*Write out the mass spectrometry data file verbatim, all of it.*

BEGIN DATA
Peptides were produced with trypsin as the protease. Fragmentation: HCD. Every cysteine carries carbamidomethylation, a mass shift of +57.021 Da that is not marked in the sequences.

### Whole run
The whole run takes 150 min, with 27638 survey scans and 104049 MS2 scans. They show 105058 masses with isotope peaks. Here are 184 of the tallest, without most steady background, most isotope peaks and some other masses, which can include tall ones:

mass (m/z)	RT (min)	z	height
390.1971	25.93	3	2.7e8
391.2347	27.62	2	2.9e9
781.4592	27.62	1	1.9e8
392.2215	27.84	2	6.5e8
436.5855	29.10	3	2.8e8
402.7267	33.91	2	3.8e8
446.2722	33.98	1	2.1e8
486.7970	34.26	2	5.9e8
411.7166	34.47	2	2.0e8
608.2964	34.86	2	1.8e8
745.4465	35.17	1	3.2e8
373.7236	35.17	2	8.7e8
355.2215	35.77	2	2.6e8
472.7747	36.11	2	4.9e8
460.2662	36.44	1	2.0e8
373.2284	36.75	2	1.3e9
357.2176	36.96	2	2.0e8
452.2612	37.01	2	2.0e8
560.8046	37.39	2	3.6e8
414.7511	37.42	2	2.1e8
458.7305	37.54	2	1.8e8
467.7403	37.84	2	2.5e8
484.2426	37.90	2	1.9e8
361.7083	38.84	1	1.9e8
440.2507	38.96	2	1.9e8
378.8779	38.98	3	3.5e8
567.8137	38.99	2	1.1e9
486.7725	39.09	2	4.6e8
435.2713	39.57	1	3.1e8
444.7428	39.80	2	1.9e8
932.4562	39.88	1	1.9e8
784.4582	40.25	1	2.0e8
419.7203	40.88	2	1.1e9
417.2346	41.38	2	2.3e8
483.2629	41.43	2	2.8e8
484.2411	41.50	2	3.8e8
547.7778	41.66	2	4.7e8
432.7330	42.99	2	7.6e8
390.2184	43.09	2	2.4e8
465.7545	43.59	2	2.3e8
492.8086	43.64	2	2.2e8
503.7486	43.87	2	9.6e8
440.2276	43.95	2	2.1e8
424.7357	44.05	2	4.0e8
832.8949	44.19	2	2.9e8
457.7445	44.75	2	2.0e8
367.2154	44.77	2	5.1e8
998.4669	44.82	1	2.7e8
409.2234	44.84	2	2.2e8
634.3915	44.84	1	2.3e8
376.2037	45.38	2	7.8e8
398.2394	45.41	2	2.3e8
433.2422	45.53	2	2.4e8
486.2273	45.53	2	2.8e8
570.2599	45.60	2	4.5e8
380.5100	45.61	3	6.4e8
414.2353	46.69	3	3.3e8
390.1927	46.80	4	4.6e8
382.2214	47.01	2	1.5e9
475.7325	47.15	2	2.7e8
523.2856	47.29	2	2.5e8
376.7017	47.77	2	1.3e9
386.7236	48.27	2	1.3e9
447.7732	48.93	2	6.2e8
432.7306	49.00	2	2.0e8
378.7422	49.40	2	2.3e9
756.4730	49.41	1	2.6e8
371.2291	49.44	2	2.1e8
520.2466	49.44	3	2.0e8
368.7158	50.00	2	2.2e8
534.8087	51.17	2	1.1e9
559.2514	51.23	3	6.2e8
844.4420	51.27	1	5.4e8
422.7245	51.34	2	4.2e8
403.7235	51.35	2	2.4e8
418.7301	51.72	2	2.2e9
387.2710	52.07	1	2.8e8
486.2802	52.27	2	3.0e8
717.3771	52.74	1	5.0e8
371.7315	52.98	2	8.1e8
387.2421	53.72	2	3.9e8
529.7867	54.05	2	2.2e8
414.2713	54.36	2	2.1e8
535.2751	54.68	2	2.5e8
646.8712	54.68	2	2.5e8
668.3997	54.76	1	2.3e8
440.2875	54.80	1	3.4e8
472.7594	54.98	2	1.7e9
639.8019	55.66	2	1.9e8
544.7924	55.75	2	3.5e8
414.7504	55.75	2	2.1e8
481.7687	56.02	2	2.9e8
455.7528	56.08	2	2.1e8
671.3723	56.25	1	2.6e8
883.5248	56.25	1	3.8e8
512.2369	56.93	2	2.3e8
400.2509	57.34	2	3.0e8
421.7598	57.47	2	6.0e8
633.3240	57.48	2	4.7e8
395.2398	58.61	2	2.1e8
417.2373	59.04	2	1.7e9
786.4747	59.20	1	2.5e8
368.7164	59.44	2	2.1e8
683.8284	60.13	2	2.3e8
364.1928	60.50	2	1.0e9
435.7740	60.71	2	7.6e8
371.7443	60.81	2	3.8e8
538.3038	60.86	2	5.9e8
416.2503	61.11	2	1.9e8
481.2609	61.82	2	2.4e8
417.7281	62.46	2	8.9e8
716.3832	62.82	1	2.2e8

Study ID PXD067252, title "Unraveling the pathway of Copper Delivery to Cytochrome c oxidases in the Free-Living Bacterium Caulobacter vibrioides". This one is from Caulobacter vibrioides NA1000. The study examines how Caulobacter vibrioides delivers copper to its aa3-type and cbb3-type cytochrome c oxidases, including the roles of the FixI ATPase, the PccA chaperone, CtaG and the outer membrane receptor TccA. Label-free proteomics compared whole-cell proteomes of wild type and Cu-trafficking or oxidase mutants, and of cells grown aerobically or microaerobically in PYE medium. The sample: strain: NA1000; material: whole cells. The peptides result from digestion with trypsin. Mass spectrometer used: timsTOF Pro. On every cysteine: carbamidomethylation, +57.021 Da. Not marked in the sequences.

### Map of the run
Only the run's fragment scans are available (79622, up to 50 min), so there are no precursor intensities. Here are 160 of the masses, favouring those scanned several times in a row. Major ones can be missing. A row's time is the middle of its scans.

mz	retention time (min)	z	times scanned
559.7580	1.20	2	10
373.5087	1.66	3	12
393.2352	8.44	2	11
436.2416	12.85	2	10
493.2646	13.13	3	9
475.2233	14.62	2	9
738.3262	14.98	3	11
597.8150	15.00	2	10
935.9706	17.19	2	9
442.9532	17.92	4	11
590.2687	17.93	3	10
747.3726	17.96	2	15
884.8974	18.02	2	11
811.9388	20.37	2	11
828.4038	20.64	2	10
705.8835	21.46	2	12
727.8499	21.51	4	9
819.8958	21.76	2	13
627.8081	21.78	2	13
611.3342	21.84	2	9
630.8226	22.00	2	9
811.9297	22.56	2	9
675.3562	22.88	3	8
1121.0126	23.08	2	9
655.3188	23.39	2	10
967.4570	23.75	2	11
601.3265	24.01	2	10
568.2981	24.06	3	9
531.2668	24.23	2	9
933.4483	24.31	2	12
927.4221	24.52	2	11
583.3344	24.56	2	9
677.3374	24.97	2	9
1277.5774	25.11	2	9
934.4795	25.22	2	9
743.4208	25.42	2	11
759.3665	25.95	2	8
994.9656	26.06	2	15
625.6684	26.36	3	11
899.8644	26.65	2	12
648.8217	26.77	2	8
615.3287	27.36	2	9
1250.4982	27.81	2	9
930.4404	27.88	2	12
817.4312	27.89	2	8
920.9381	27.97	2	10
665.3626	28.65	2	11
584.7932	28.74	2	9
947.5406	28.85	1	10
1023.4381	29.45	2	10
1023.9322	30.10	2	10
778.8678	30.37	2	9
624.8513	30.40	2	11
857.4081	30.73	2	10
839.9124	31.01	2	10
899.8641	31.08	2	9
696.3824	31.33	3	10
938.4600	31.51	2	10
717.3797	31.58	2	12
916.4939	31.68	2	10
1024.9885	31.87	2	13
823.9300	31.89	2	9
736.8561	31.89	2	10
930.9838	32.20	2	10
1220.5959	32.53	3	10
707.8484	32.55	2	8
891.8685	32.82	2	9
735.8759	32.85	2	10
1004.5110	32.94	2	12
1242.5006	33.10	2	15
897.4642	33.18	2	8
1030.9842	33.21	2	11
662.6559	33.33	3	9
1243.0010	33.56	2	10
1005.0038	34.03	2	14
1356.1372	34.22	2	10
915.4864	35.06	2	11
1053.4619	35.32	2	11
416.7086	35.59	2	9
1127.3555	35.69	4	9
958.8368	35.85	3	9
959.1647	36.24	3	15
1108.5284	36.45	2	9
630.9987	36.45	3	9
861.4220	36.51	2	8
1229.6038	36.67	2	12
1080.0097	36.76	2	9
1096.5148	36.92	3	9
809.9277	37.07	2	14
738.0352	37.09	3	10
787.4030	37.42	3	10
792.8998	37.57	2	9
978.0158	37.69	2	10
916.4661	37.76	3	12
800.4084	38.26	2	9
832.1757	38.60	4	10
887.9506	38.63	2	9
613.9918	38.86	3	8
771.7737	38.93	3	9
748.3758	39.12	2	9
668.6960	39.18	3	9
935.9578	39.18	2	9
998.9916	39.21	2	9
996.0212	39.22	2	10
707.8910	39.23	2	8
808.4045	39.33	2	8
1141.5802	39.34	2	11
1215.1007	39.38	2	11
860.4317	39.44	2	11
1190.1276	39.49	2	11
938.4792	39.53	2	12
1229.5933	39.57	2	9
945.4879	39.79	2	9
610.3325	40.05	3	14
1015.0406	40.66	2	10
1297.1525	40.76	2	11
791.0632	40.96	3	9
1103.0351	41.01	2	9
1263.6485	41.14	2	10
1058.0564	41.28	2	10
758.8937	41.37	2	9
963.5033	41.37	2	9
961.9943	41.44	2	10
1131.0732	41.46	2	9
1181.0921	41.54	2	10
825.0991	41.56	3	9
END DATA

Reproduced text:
Peptides were produced with trypsin as the protease. Fragmentation: HCD. Every cysteine carries carbamidomethylation, a mass shift of +57.021 Da that is not marked in the sequences.

### Whole run
The whole run takes 150 min, with 27638 survey scans and 104049 MS2 scans. They show 105058 masses with isotope peaks. Here are 184 of the tallest, without most steady background, most isotope peaks and some other masses, which can include tall ones:

mass (m/z)	RT (min)	z	height
390.1971	25.93	3	2.7e8
391.2347	27.62	2	2.9e9
781.4592	27.62	1	1.9e8
392.2215	27.84	2	6.5e8
436.5855	29.10	3	2.8e8
402.7267	33.91	2	3.8e8
446.2722	33.98	1	2.1e8
486.7970	34.26	2	5.9e8
411.7166	34.47	2	2.0e8
608.2964	34.86	2	1.8e8
745.4465	35.17	1	3.2e8
373.7236	35.17	2	8.7e8
355.2215	35.77	2	2.6e8
472.7747	36.11	2	4.9e8
460.2662	36.44	1	2.0e8
373.2284	36.75	2	1.3e9
357.2176	36.96	2	2.0e8
452.2612	37.01	2	2.0e8
560.8046	37.39	2	3.6e8
414.7511	37.42	2	2.1e8
458.7305	37.54	2	1.8e8
467.7403	37.84	2	2.5e8
484.2426	37.90	2	1.9e8
361.7083	38.84	1	1.9e8
440.2507	38.96	2	1.9e8
378.8779	38.98	3	3.5e8
567.8137	38.99	2	1.1e9
486.7725	39.09	2	4.6e8
435.2713	39.57	1	3.1e8
444.7428	39.80	2	1.9e8
932.4562	39.88	1	1.9e8
784.4582	40.25	1	2.0e8
419.7203	40.88	2	1.1e9
417.2346	41.38	2	2.3e8
483.2629	41.43	2	2.8e8
484.2411	41.50	2	3.8e8
547.7778	41.66	2	4.7e8
432.7330	42.99	2	7.6e8
390.2184	43.09	2	2.4e8
465.7545	43.59	2	2.3e8
492.8086	43.64	2	2.2e8
503.7486	43.87	2	9.6e8
440.2276	43.95	2	2.1e8
424.7357	44.05	2	4.0e8
832.8949	44.19	2	2.9e8
457.7445	44.75	2	2.0e8
367.2154	44.77	2	5.1e8
998.4669	44.82	1	2.7e8
409.2234	44.84	2	2.2e8
634.3915	44.84	1	2.3e8
376.2037	45.38	2	7.8e8
398.2394	45.41	2	2.3e8
433.2422	45.53	2	2.4e8
486.2273	45.53	2	2.8e8
570.2599	45.60	2	4.5e8
380.5100	45.61	3	6.4e8
414.2353	46.69	3	3.3e8
390.1927	46.80	4	4.6e8
382.2214	47.01	2	1.5e9
475.7325	47.15	2	2.7e8
523.2856	47.29	2	2.5e8
376.7017	47.77	2	1.3e9
386.7236	48.27	2	1.3e9
447.7732	48.93	2	6.2e8
432.7306	49.00	2	2.0e8
378.7422	49.40	2	2.3e9
756.4730	49.41	1	2.6e8
371.2291	49.44	2	2.1e8
520.2466	49.44	3	2.0e8
368.7158	50.00	2	2.2e8
534.8087	51.17	2	1.1e9
559.2514	51.23	3	6.2e8
844.4420	51.27	1	5.4e8
422.7245	51.34	2	4.2e8
403.7235	51.35	2	2.4e8
418.7301	51.72	2	2.2e9
387.2710	52.07	1	2.8e8
486.2802	52.27	2	3.0e8
717.3771	52.74	1	5.0e8
371.7315	52.98	2	8.1e8
387.2421	53.72	2	3.9e8
529.7867	54.05	2	2.2e8
414.2713	54.36	2	2.1e8
535.2751	54.68	2	2.5e8
646.8712	54.68	2	2.5e8
668.3997	54.76	1	2.3e8
440.2875	54.80	1	3.4e8
472.7594	54.98	2	1.7e9
639.8019	55.66	2	1.9e8
544.7924	55.75	2	3.5e8
414.7504	55.75	2	2.1e8
481.7687	56.02	2	2.9e8
455.7528	56.08	2	2.1e8
671.3723	56.25	1	2.6e8
883.5248	56.25	1	3.8e8
512.2369	56.93	2	2.3e8
400.2509	57.34	2	3.0e8
421.7598	57.47	2	6.0e8
633.3240	57.48	2	4.7e8
395.2398	58.61	2	2.1e8
417.2373	59.04	2	1.7e9
786.4747	59.20	1	2.5e8
368.7164	59.44	2	2.1e8
683.8284	60.13	2	2.3e8
364.1928	60.50	2	1.0e9
435.7740	60.71	2	7.6e8
371.7443	60.81	2	3.8e8
538.3038	60.86	2	5.9e8
416.2503	61.11	2	1.9e8
481.2609	61.82	2	2.4e8
417.7281	62.46	2	8.9e8
716.3832	62.82	1	2.2e8

Study ID PXD067252, title "Unraveling the pathway of Copper Delivery to Cytochrome c oxidases in the Free-Living Bacterium Caulobacter vibrioides". This one is from Caulobacter vibrioides NA1000. The study examines how Caulobacter vibrioides delivers copper to its aa3-type and cbb3-type cytochrome c oxidases, including the roles of the FixI ATPase, the PccA chaperone, CtaG and the outer membrane receptor TccA. Label-free proteomics compared whole-cell proteomes of wild type and Cu-trafficking or oxidase mutants, and of cells grown aerobically or microaerobically in PYE medium. The sample: strain: NA1000; material: whole cells. The peptides result from digestion with trypsin. Mass spectrometer used: timsTOF Pro. On every cysteine: carbamidomethylation, +57.021 Da. Not marked in the sequences.

### Map of the run
Only the run's fragment scans are available (79622, up to 50 min), so there are no precursor intensities. Here are 160 of the masses, favouring those scanned several times in a row. Major ones can be missing. A row's time is the middle of its scans.

mz	retention time (min)	z	times scanned
559.7580	1.20	2	10
373.5087	1.66	3	12
393.2352	8.44	2	11
436.2416	12.85	2	10
493.2646	13.13	3	9
475.2233	14.62	2	9
738.3262	14.98	3	11
597.8150	15.00	2	10
935.9706	17.19	2	9
442.9532	17.92	4	11
590.2687	17.93	3	10
747.3726	17.96	2	15
884.8974	18.02	2	11
811.9388	20.37	2	11
828.4038	20.64	2	10
705.8835	21.46	2	12
727.8499	21.51	4	9
819.8958	21.76	2	13
627.8081	21.78	2	13
611.3342	21.84	2	9
630.8226	22.00	2	9
811.9297	22.56	2	9
675.3562	22.88	3	8
1121.0126	23.08	2	9
655.3188	23.39	2	10
967.4570	23.75	2	11
601.3265	24.01	2	10
568.2981	24.06	3	9
531.2668	24.23	2	9
933.4483	24.31	2	12
927.4221	24.52	2	11
583.3344	24.56	2	9
677.3374	24.97	2	9
1277.5774	25.11	2	9
934.4795	25.22	2	9
743.4208	25.42	2	11
759.3665	25.95	2	8
994.9656	26.06	2	15
625.6684	26.36	3	11
899.8644	26.65	2	12
648.8217	26.77	2	8
615.3287	27.36	2	9
1250.4982	27.81	2	9
930.4404	27.88	2	12
817.4312	27.89	2	8
920.9381	27.97	2	10
665.3626	28.65	2	11
584.7932	28.74	2	9
947.5406	28.85	1	10
1023.4381	29.45	2	10
1023.9322	30.10	2	10
778.8678	30.37	2	9
624.8513	30.40	2	11
857.4081	30.73	2	10
839.9124	31.01	2	10
899.8641	31.08	2	9
696.3824	31.33	3	10
938.4600	31.51	2	10
717.3797	31.58	2	12
916.4939	31.68	2	10
1024.9885	31.87	2	13
823.9300	31.89	2	9
736.8561	31.89	2	10
930.9838	32.20	2	10
1220.5959	32.53	3	10
707.8484	32.55	2	8
891.8685	32.82	2	9
735.8759	32.85	2	10
1004.5110	32.94	2	12
1242.5006	33.10	2	15
897.4642	33.18	2	8
1030.9842	33.21	2	11
662.6559	33.33	3	9
1243.0010	33.56	2	10
1005.0038	34.03	2	14
1356.1372	34.22	2	10
915.4864	35.06	2	11
1053.4619	35.32	2	11
416.7086	35.59	2	9
1127.3555	35.69	4	9
958.8368	35.85	3	9
959.1647	36.24	3	15
1108.5284	36.45	2	9
630.9987	36.45	3	9
861.4220	36.51	2	8
1229.6038	36.67	2	12
1080.0097	36.76	2	9
1096.5148	36.92	3	9
809.9277	37.07	2	14
738.0352	37.09	3	10
787.4030	37.42	3	10
792.8998	37.57	2	9
978.0158	37.69	2	10
916.4661	37.76	3	12
800.4084	38.26	2	9
832.1757	38.60	4	10
887.9506	38.63	2	9
613.9918	38.86	3	8
771.7737	38.93	3	9
748.3758	39.12	2	9
668.6960	39.18	3	9
935.9578	39.18	2	9
998.9916	39.21	2	9
996.0212	39.22	2	10
707.8910	39.23	2	8
808.4045	39.33	2	8
1141.5802	39.34	2	11
1215.1007	39.38	2	11
860.4317	39.44	2	11
1190.1276	39.49	2	11
938.4792	39.53	2	12
1229.5933	39.57	2	9
945.4879	39.79	2	9
610.3325	40.05	3	14
1015.0406	40.66	2	10
1297.1525	40.76	2	11
791.0632	40.96	3	9
1103.0351	41.01	2	9
1263.6485	41.14	2	10
1058.0564	41.28	2	10
758.8937	41.37	2	9
963.5033	41.37	2	9
961.9943	41.44	2	10
1131.0732	41.46	2	9
1181.0921	41.54	2	10
825.0991	41.56	3	9